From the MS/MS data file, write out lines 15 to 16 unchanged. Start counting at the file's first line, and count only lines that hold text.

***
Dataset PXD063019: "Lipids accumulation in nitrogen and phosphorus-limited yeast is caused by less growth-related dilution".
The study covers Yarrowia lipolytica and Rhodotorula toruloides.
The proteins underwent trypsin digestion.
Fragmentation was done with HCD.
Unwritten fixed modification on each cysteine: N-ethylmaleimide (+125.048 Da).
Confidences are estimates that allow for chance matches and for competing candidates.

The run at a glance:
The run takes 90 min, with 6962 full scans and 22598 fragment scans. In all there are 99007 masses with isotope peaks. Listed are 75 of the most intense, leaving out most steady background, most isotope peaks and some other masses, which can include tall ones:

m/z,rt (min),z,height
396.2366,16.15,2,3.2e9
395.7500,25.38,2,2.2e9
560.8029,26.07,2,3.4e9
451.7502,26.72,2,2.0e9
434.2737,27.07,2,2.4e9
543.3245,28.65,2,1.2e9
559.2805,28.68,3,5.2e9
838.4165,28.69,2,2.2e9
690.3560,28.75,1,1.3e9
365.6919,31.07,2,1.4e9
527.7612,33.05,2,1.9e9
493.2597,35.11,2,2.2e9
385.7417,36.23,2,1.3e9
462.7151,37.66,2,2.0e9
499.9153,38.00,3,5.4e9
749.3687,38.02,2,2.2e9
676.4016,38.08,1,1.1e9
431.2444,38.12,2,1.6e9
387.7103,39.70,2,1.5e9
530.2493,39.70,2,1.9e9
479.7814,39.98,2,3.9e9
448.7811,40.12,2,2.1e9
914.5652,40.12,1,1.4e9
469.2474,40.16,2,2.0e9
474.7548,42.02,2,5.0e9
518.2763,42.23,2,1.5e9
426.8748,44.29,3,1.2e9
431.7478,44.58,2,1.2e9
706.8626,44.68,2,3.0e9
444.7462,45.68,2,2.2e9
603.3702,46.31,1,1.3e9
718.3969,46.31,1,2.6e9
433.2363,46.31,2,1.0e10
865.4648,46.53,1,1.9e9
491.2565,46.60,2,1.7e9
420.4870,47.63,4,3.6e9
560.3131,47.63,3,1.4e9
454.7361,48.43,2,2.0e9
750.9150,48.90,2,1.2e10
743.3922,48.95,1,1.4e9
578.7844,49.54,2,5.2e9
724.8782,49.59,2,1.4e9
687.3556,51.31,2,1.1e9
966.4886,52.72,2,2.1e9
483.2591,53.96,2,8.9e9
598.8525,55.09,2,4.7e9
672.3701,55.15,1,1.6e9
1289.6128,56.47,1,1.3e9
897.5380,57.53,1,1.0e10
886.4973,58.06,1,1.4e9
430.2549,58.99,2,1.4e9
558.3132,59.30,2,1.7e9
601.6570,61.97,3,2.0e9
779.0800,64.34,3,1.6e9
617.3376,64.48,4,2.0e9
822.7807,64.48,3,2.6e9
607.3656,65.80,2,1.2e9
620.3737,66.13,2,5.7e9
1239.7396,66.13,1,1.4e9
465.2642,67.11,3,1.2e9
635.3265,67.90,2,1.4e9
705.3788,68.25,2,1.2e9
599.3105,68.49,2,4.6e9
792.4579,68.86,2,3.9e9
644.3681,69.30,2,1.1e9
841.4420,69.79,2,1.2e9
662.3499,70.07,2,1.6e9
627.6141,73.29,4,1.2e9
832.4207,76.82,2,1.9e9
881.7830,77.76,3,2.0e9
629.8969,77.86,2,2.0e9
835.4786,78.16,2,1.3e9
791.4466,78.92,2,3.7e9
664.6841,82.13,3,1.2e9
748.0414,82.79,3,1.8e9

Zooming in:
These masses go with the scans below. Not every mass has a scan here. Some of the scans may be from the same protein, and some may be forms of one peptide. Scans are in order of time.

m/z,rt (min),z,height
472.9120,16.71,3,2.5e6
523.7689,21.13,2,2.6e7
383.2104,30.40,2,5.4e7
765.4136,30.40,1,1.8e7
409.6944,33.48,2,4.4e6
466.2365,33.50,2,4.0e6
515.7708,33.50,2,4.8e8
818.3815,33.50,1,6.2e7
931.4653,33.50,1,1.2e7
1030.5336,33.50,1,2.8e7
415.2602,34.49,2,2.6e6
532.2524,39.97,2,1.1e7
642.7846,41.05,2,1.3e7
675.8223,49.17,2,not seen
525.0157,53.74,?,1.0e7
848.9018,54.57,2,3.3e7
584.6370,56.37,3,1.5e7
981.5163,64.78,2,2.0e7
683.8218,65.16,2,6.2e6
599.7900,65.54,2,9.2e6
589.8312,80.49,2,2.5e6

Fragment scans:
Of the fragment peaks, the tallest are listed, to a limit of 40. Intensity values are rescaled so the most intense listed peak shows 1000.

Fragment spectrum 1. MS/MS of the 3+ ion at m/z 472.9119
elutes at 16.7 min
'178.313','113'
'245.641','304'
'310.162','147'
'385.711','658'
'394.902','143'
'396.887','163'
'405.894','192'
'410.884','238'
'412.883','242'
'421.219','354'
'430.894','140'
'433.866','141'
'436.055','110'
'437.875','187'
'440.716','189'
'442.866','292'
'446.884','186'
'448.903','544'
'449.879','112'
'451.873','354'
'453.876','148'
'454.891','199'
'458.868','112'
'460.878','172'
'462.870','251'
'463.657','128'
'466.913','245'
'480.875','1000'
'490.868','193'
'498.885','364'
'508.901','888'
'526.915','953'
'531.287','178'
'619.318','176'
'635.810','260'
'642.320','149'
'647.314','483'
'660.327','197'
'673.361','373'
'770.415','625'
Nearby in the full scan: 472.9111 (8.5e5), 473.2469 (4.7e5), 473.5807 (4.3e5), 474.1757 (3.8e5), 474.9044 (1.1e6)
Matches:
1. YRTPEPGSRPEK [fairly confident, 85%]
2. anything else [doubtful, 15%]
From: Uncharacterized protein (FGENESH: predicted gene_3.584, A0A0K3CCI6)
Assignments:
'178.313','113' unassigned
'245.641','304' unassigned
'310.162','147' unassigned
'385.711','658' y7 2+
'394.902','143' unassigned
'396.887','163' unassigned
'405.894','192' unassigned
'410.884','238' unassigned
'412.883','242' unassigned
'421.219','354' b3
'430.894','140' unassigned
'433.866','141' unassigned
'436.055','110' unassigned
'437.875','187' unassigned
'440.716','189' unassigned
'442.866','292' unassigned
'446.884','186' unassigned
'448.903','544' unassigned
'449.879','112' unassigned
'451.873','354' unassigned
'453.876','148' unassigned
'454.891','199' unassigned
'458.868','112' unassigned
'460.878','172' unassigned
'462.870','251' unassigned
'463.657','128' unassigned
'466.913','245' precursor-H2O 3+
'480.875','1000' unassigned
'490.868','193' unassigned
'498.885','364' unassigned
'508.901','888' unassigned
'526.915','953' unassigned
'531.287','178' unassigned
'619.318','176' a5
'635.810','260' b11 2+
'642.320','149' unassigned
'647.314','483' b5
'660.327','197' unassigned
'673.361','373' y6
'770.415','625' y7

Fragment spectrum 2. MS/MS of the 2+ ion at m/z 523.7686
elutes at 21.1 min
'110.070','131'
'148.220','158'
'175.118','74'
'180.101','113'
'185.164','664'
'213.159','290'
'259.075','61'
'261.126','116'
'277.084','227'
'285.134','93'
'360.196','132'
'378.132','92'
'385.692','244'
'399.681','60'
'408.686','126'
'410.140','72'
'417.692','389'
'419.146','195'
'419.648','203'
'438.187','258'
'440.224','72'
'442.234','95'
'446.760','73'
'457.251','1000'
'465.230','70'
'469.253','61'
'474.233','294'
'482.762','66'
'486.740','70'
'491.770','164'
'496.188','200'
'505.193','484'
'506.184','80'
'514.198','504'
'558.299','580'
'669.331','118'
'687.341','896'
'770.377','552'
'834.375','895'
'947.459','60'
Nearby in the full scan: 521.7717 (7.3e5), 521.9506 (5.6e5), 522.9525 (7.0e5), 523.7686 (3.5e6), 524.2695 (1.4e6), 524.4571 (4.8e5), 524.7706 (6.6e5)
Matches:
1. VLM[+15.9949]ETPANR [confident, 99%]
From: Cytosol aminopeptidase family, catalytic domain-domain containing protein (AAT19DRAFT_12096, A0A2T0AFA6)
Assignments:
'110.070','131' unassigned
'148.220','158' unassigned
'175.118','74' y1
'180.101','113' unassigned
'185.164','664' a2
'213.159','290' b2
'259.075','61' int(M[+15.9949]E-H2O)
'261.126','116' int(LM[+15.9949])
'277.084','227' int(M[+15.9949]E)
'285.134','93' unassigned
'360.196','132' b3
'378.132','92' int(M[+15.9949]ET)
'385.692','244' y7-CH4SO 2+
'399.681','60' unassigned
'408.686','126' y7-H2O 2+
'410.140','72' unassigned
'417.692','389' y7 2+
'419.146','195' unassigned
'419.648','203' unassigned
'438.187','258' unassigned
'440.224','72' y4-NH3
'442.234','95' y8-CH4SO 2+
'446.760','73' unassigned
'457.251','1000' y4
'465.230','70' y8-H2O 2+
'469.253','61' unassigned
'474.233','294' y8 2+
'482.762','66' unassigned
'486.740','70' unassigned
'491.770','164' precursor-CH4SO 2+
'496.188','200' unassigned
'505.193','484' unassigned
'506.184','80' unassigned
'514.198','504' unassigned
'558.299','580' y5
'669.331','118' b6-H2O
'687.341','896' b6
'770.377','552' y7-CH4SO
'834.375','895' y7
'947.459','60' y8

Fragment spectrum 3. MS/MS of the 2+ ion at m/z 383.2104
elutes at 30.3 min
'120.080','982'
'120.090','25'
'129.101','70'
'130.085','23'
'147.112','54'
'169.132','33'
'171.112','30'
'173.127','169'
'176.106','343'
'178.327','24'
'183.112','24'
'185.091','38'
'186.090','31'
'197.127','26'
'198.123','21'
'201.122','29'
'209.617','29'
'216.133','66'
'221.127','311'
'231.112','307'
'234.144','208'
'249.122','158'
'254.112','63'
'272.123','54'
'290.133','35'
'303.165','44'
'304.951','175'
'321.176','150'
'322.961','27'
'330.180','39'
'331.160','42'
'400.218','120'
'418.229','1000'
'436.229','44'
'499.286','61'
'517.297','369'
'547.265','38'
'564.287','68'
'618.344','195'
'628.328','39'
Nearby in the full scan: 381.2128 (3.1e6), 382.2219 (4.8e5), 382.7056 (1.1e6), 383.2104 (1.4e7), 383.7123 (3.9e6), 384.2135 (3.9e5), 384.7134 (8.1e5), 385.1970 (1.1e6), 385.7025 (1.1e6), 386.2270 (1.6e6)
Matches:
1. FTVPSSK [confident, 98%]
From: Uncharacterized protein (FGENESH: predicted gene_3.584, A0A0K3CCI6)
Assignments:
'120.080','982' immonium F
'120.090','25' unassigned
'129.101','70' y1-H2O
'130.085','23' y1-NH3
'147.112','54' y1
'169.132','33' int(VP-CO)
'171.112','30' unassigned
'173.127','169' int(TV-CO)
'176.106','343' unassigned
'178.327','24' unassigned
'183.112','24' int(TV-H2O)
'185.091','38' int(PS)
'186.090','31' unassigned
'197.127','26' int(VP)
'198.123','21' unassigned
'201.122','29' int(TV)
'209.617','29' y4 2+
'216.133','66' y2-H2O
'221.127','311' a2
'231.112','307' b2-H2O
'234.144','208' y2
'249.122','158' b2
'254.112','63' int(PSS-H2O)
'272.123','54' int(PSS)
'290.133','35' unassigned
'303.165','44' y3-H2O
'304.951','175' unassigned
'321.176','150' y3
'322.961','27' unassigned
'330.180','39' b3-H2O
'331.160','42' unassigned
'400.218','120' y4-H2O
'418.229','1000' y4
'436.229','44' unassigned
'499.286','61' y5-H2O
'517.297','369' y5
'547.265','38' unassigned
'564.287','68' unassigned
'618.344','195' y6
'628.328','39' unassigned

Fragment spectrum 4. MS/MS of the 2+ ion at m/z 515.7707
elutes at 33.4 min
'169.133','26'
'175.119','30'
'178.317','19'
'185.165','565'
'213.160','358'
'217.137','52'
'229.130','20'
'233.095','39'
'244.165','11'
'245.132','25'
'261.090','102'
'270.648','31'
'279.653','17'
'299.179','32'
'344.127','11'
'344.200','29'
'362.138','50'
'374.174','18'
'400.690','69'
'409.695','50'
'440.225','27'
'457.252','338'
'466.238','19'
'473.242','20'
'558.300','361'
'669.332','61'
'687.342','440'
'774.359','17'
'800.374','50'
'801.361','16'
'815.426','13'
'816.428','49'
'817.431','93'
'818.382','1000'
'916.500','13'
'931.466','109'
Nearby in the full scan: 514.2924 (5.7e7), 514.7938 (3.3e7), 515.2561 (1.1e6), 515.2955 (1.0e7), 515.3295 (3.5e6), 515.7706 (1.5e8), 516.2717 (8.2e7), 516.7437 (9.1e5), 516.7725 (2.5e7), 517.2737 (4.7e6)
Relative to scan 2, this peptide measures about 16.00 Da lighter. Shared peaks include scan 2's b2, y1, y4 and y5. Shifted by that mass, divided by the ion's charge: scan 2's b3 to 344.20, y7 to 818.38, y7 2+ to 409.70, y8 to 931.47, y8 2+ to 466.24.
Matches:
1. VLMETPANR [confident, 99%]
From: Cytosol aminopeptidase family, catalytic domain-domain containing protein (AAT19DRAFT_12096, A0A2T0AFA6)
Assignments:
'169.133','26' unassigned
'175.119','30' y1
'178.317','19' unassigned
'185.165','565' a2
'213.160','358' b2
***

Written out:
543.3245,28.65,2,1.2e9
559.2805,28.68,3,5.2e9